That said, it is my job to keep crap off my blog. My rule of thumb for that is usually keeping the funny and mind-boggling (even when it’s completely out of line or abusive to me) and ditching the unnecessarily sexually explicit (which tends to beget more of the same, which probably isn’t good for PageRank and definitely isn’t good for my server hosts).

And it’s probably my obligation to be nice to childhood classmates when it comes to trivial issues, and I’m still considering that. I’m just trying to balance it with my calling, which involves trying to educate people about how the Internet does and doesn’t work.

SECOND UPDATE (2/15/09):

So, Gia called me while I was eating breakfast the morning after I posted this article. (Flattering, I guess she’s reading my blog!/irony) She sounded harassed, and told me her husband had had to convince her to sleep on getting in touch with me.

She told me that ultimately, the reason for sanitizing her web presence was not, in fact, because of her peers. It was because as a government pr0secut0r, she regularly has to deal with wackos looking up her personal information, calling her with death threats and other unpleasantries. And ostensibly the reason her employer is asking her to clean the Internet up is to lessen the impact of these kinds of encounters.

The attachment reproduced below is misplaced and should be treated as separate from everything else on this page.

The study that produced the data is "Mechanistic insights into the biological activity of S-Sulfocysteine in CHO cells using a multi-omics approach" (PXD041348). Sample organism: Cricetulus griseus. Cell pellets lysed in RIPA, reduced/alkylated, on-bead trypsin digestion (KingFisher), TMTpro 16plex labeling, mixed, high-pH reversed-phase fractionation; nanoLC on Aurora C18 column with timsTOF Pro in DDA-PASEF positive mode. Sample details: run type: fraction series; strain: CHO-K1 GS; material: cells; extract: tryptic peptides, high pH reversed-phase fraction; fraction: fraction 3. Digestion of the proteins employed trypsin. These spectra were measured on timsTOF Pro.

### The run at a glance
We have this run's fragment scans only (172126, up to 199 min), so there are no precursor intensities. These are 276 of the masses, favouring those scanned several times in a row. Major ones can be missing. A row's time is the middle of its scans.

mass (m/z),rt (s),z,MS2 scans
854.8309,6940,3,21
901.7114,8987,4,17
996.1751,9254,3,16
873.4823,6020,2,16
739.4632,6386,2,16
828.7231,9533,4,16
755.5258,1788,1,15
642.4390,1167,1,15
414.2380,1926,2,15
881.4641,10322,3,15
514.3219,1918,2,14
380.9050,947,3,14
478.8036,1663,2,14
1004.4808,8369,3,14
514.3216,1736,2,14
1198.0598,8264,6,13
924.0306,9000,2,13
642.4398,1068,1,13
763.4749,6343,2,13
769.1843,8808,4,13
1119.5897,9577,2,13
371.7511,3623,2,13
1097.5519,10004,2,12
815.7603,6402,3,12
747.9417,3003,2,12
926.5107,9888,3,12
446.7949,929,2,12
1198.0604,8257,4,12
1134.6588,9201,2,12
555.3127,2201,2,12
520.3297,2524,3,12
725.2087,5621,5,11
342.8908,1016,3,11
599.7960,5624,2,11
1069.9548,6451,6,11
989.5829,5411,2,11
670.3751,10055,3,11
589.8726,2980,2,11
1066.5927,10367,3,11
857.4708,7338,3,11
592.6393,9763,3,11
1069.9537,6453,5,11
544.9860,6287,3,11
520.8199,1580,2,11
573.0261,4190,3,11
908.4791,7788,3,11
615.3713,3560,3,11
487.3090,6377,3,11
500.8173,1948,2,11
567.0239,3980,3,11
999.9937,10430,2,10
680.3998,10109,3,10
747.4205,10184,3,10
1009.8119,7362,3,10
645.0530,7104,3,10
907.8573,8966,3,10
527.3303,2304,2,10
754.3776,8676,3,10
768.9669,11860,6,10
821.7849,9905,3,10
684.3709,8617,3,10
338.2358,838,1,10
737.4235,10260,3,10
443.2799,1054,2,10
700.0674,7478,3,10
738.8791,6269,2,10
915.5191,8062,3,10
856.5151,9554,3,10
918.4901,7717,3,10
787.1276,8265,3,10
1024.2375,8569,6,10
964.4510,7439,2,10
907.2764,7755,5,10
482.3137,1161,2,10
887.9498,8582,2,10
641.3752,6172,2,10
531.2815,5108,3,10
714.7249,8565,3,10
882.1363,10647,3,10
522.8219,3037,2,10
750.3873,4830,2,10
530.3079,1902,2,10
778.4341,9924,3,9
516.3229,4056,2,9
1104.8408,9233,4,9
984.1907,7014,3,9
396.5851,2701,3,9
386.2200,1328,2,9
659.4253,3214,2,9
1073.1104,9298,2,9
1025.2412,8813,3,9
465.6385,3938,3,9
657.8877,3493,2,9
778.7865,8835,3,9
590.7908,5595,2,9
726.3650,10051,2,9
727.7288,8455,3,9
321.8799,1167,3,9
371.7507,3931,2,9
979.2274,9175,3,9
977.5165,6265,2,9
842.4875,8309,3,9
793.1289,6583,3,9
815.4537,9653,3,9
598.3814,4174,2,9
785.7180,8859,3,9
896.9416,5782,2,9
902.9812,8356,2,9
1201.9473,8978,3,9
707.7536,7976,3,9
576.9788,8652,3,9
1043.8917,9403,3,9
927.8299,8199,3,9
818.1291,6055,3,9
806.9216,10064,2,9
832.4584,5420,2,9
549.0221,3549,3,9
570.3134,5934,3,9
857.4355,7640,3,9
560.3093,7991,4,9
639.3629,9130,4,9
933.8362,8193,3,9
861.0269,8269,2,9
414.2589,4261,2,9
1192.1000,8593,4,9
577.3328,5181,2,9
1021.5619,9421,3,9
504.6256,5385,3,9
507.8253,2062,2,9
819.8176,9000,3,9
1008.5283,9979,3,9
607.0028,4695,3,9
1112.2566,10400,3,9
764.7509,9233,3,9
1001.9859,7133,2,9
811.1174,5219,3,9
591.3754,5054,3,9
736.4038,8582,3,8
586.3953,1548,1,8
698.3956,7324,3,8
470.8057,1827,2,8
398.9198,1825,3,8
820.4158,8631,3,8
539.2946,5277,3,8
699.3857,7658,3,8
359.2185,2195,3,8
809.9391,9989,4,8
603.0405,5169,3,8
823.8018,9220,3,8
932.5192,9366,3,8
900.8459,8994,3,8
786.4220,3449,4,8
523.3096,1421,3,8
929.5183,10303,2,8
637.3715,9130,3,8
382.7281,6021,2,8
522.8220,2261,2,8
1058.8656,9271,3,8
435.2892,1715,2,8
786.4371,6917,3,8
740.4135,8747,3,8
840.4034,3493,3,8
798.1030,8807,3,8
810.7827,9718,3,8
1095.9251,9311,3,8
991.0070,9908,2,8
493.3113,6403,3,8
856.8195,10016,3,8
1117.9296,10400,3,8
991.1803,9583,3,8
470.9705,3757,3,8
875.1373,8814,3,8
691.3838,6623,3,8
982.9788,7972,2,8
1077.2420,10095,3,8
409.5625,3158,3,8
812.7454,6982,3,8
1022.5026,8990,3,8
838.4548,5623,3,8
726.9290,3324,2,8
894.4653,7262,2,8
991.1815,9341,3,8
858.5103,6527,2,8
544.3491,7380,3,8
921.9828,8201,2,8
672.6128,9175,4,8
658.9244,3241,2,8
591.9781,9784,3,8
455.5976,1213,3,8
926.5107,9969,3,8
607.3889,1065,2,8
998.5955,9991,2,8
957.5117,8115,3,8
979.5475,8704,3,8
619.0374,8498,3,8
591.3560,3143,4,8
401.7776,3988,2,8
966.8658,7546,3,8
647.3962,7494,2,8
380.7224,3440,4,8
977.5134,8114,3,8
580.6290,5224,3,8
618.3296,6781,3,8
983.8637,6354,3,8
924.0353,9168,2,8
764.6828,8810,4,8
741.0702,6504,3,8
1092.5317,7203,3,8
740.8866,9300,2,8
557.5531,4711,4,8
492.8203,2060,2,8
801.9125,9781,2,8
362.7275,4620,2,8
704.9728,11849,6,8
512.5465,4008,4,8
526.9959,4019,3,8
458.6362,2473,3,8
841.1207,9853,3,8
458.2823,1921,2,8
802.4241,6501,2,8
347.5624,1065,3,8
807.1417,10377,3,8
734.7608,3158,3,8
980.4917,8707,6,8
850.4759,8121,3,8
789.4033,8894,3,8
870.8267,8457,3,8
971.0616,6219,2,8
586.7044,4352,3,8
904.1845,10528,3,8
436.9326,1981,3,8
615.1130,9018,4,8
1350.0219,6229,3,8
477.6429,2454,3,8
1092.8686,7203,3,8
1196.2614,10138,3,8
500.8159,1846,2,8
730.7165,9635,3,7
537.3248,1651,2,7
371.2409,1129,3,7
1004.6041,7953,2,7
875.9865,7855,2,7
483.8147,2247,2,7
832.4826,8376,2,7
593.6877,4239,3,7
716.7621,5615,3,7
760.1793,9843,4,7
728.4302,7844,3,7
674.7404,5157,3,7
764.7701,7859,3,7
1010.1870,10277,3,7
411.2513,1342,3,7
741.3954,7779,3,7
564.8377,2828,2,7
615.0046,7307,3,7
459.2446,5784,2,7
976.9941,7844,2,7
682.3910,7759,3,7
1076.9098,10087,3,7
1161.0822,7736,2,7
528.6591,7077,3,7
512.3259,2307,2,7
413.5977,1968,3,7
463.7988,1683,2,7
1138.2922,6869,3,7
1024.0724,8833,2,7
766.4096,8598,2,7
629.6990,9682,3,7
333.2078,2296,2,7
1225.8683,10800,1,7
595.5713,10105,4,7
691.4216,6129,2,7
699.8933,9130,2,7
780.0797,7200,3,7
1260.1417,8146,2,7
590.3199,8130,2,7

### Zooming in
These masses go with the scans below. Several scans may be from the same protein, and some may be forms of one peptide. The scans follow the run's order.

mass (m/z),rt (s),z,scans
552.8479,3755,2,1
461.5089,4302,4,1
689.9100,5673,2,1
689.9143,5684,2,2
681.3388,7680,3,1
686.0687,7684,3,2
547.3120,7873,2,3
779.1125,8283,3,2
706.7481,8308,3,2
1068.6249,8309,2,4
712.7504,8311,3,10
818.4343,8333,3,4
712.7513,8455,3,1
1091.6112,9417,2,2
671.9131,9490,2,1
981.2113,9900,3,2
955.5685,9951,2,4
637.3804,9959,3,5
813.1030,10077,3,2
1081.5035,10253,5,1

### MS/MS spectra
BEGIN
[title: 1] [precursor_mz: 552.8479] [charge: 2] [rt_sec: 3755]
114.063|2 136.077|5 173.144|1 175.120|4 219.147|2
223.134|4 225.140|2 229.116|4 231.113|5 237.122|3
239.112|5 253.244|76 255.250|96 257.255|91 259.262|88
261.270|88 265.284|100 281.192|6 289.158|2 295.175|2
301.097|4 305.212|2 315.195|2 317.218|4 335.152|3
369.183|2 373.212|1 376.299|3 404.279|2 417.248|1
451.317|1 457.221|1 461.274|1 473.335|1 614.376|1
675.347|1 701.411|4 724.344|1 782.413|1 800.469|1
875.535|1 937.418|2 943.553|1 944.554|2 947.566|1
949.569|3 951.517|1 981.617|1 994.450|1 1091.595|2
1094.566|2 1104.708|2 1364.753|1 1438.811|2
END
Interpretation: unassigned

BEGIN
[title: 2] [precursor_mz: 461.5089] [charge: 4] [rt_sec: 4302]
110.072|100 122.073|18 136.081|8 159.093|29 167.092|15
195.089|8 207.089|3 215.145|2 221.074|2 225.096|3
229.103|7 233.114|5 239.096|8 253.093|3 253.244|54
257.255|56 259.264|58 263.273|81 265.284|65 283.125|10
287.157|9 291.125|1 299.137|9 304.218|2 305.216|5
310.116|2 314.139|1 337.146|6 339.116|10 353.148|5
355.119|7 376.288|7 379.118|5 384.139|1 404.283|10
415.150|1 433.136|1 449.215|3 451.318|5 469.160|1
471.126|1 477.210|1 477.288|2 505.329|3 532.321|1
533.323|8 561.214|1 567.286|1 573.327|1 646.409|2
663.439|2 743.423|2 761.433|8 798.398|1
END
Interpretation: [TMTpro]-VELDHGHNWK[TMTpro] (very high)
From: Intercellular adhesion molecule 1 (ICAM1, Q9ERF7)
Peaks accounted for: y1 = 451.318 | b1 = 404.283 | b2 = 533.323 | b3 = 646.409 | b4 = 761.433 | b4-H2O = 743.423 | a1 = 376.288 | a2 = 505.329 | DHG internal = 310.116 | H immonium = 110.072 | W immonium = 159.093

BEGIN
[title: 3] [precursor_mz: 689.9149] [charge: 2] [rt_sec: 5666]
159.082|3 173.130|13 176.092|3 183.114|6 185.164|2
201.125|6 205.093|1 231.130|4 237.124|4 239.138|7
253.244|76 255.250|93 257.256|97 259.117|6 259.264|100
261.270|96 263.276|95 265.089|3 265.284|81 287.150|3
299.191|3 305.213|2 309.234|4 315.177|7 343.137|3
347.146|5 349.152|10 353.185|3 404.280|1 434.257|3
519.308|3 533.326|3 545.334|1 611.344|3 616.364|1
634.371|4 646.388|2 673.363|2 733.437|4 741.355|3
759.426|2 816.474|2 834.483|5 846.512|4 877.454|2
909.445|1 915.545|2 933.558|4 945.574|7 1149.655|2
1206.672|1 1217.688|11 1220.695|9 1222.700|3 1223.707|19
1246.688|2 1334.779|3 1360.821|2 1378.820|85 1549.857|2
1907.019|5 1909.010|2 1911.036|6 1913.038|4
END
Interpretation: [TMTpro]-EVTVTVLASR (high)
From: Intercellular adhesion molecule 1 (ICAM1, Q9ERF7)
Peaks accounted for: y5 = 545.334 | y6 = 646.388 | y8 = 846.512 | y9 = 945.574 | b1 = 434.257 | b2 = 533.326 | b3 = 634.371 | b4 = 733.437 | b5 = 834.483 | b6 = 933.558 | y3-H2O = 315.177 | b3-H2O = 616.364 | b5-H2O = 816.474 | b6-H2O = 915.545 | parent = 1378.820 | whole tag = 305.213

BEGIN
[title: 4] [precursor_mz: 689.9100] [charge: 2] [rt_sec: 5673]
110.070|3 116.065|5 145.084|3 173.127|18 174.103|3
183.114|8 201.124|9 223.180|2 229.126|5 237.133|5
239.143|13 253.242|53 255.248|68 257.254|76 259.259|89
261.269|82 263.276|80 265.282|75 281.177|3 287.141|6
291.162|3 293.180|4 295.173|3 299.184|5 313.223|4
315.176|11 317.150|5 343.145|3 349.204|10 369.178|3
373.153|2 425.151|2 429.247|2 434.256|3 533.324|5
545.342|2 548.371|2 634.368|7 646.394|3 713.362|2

Still not a compelling argument for taking down the comment. You can’t, you can’t, you CAN’T keep wackos off the Internet. You CAN get restraining orders, though unfortunately not until you know there’s a threat, right? Regardless, an offhand comment referring to Gia as a Platonic classmate stand-in is far less important to get off the Internet in a case like this than, say, her phone number or email address.

But ultimately I knuckled and told her I’d obscure the references to her (as I already have). I had to explain that wasn’t going to be as easy as it might seem. Not only would it take a while for Google to refresh its data about the page (and I was surprised to find THIS post had already made it into Google’s database; they’re updating a lot quicker than the last time I checked, but not quick enough to remove the original version with her last name in it!), but I was also going to need to take that original comment out of the old version of my blog. Which, because of the problems I had with spam crippling my install of MovableType, would definitely take a while, and possibly a distributed Amazon server again. More likely, I’ll just bury the old version of the blog, which I really ought to do anyway. It’ll just take a while.